Many American travelers dream of visiting Greece. The history in Athens is a draw, and the beautiful vistas in Santorini make it a once in a lifetime type of destination. Travel to Greece has its upside. In a time when the country’s economy has suffered, it’s cheaper for Americans to get there and enjoy what the country has to offer at affordable prices.
Once an unaffordable island for only the most affluent, Santorini has now become much more budget-friendly. We even found a Hotels.com discount code that made the whole trip about 40% cheaper.
If you’re going to make the journey, there are things you need to know. These tips will help improve your experience.
1. Air travel within Greece is quite cheap
If you can get yourself to Athens, moving from place to place within Greece is easy and affordable. Flights from Athens to the popular island of Santorini, for instance, can cost as little as $15. While not all places in Greece are easily accessible by plane, there are always affordable ferries to get you to the outlying islands. This convenience can make it easy to see all that Greece has to offer without breaking the bank.
2. You’ll often encounter a two-tier economy
On many of the outlying Greek islands, the economy operates in two tiers. At the resorts, which are largely populated by European and American tourists, prices are in line with what you’d expect at a major vacation destination. Americans might end up paying more than $100 for a meal. Just down the road, though, you might uncover the economy geared more toward locals. It’s not uncommon to see seven dollar beer prices at your hotel and 50-cent prices at the local store down the road. Brides who’ve come to the Greek Isles for a destination wedding have found that flower prices can range from a few hundred Euro to only a few bucks depending on whether they’re shopping at a store geared toward tourists or one designed for locals. If you want to save money, be sure to seek out local stores that don’t seem to be targeting travelers.
3. Prepare for price haggling
Both in Athens and in the outlying areas, price tags are sometimes not relevant. You might walk into a pastry shop and end up in a discussion over the price of an apple strudel. On the islands, taxi cabs don’t have meters, so you’ll need to negotiate a price before getting into the cab. It’s possible to save yourself some money if you’re willing to spend a few seconds negotiating a better price. Not every good or service is negotiable, but many will have a price floor and ceiling you need to recognize and navigate.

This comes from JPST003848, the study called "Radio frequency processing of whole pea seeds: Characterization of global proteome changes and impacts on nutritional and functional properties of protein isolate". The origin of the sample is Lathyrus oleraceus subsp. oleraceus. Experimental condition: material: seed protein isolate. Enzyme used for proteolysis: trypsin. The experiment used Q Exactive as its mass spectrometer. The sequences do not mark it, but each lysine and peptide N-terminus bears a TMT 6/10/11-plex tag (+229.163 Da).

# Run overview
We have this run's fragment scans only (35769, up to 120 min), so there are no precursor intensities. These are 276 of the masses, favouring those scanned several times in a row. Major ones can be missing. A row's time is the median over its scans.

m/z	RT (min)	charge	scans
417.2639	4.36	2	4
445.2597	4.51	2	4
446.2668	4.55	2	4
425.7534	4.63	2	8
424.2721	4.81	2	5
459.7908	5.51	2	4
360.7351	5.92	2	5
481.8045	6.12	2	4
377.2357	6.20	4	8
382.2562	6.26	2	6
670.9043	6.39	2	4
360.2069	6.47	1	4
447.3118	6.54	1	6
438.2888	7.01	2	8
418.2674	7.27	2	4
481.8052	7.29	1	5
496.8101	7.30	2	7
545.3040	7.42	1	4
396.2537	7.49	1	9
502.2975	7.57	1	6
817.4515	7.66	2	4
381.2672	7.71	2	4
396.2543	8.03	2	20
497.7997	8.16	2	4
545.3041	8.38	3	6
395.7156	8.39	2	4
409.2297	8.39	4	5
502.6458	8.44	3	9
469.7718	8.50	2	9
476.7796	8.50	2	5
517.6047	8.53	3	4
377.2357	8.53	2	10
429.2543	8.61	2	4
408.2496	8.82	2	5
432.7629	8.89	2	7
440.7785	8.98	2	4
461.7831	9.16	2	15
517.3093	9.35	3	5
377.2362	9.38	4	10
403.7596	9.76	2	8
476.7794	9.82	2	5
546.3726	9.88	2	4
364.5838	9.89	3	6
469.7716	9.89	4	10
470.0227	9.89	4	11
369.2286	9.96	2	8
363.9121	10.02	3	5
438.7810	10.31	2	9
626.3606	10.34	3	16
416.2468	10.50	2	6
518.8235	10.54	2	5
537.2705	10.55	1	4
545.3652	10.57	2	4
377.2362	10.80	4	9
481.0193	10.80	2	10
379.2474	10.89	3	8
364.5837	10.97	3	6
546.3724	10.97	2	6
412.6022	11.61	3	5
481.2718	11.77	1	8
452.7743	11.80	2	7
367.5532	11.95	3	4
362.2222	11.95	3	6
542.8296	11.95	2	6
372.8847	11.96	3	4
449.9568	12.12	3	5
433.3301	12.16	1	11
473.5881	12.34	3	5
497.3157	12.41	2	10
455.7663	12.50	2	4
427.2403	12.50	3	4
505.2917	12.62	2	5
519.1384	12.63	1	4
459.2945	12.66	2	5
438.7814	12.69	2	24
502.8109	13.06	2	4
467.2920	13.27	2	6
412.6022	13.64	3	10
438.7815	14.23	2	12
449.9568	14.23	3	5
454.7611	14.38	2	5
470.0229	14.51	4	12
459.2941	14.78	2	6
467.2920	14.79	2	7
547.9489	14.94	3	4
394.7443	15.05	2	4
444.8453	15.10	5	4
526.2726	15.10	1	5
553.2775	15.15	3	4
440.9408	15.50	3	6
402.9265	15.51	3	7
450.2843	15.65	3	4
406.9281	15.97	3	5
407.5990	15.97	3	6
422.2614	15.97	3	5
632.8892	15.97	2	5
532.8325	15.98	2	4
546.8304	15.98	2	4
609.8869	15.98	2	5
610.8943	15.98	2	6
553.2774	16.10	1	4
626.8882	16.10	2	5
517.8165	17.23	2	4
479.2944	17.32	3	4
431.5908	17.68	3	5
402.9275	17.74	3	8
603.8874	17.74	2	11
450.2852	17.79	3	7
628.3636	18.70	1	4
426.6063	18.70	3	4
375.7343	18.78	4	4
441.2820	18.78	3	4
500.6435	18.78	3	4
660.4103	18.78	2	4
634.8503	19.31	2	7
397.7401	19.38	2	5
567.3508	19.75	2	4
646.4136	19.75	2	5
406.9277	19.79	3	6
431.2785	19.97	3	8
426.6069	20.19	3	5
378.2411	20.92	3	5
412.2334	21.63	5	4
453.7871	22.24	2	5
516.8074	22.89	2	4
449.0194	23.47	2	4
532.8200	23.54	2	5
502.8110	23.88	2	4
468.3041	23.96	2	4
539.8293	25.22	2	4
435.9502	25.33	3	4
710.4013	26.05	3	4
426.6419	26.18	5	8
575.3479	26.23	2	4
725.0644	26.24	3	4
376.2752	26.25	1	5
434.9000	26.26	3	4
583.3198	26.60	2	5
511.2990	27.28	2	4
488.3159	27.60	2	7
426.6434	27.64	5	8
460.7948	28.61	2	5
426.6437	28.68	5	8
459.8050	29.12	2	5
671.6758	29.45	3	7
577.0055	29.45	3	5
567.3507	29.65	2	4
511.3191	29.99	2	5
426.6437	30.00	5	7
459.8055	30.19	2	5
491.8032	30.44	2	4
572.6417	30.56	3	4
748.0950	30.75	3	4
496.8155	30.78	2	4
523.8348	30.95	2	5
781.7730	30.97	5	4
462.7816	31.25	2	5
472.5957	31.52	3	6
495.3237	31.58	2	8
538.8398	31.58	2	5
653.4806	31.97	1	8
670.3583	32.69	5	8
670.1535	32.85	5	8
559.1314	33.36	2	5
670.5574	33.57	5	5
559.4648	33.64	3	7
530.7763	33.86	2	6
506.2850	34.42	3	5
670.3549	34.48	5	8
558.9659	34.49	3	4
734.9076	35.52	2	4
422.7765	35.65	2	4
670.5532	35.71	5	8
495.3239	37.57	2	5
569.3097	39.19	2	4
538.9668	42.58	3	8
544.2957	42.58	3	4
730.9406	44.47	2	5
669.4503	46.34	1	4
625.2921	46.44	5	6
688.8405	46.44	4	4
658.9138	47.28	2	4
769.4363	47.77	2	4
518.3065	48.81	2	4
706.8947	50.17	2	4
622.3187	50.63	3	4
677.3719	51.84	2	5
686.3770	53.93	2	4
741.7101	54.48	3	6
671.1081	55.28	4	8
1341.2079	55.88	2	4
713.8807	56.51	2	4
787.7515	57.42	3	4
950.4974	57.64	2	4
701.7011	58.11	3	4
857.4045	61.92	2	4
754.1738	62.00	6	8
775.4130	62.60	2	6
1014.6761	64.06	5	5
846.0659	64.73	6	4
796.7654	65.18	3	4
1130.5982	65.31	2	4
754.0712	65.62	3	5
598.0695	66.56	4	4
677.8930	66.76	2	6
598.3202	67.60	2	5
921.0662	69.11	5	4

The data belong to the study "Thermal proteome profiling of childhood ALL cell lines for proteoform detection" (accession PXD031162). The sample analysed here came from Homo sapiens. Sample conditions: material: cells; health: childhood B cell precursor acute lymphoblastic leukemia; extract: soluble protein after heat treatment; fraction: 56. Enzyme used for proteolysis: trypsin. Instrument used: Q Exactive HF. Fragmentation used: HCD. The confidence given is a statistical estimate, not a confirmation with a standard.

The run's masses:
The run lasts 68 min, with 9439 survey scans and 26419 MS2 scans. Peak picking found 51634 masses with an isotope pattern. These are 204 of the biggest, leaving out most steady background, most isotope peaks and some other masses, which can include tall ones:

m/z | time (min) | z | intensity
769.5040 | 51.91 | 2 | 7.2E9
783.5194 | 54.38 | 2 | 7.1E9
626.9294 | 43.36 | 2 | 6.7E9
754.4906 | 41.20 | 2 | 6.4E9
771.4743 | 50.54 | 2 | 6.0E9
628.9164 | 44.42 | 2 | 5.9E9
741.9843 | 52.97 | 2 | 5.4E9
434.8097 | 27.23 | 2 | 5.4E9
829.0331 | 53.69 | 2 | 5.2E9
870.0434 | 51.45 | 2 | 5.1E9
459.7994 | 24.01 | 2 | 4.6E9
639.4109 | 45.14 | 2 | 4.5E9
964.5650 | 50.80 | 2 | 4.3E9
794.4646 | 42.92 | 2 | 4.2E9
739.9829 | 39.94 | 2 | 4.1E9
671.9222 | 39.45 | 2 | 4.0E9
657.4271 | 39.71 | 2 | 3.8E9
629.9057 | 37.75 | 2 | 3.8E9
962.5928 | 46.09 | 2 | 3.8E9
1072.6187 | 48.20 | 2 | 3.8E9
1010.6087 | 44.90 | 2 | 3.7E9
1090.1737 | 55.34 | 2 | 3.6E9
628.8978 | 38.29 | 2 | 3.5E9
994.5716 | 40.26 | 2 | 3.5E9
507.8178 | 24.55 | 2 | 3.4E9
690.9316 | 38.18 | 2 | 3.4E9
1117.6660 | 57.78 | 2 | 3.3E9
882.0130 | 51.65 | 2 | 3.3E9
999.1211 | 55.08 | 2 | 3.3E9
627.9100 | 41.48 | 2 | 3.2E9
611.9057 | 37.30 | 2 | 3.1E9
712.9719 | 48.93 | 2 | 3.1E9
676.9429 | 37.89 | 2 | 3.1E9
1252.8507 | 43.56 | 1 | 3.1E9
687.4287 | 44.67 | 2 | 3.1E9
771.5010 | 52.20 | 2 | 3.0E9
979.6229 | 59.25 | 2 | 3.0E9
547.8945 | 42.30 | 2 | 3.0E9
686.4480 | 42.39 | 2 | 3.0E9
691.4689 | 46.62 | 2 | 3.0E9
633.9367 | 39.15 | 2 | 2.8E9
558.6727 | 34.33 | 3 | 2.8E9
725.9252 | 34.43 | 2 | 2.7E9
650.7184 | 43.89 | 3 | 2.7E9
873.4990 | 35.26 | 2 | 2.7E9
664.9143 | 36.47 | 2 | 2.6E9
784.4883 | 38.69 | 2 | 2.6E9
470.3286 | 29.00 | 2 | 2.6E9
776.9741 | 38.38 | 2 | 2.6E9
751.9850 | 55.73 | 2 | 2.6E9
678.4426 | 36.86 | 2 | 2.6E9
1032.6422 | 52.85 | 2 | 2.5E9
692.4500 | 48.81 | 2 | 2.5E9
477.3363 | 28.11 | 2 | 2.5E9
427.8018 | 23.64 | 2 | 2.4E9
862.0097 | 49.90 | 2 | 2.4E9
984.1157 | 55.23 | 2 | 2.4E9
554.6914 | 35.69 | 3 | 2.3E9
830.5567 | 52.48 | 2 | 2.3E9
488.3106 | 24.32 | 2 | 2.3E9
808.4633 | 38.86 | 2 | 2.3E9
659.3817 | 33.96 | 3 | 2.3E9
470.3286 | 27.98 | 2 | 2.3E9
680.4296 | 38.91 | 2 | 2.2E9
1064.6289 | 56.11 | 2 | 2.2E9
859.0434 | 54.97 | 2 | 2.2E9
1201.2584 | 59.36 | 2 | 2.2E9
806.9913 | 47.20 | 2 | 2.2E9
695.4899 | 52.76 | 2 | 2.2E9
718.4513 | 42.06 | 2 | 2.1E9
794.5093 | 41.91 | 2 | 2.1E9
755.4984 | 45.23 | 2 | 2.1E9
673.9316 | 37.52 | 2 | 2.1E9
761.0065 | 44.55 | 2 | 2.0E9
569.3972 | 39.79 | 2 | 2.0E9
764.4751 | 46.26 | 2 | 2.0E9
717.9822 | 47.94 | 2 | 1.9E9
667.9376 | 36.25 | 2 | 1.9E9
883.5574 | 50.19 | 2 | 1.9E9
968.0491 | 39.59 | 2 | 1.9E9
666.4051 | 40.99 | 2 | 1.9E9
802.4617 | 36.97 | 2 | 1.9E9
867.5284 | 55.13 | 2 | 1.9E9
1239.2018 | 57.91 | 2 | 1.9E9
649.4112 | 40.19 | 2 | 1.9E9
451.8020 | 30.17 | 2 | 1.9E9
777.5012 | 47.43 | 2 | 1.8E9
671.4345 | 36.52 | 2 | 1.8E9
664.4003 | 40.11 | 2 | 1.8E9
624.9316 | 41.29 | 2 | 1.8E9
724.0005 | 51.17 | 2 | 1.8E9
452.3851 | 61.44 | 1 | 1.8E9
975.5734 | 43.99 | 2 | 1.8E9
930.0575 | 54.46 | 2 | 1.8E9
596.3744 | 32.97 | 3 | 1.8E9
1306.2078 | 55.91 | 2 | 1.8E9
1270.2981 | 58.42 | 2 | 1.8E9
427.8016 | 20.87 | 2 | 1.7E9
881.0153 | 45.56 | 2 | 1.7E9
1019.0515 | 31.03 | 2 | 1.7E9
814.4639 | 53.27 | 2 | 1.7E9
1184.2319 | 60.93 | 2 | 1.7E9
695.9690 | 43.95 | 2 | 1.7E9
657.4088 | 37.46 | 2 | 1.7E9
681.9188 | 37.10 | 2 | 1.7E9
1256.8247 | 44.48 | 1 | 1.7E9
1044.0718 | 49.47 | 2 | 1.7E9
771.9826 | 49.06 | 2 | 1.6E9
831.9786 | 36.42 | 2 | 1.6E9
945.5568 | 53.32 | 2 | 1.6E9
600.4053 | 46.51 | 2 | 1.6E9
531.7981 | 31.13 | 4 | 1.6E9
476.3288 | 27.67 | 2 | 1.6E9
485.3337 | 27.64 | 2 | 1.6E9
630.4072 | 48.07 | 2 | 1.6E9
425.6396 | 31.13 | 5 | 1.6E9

4. Wi-Fi is widely available
In America, most people use the data plans on their phones to browse the Internet or send messages. In much of Europe, including in Greece, it’s typical to use a Wi-Fi connection for these purposes. Many stores know that American travelers need Wi-Fi to operate their phones. With this in mind, restaurants, bars, and even stores will advertise free Wi-Fi in hopes of luring travelers in. Take advantage of this so you don’t run up a high cell phone bill while overseas.
5. Allot more time for travel logistics
Finding a cab can be difficult in Greece, and unless you’re in Athens, you won’t be able to summon an Uber driver instantly. In addition, the airports can be quite slow. While American travelers might be used to getting off of planes and right into the terminal, many Greek airports will transport travelers by bus from the plane to the baggage area. If you’re trying to make a tight connection in or out of Athens, this can cause major problems.
Greece is a beautiful place with much to offer. Between the history, the beaches, and the unique culture, it is easy to understand why so many take the long journey to spend a week or two there. Still, it is a foreign destination, so American travelers should heed these tips if they want to have the most pleasant and efficient experience.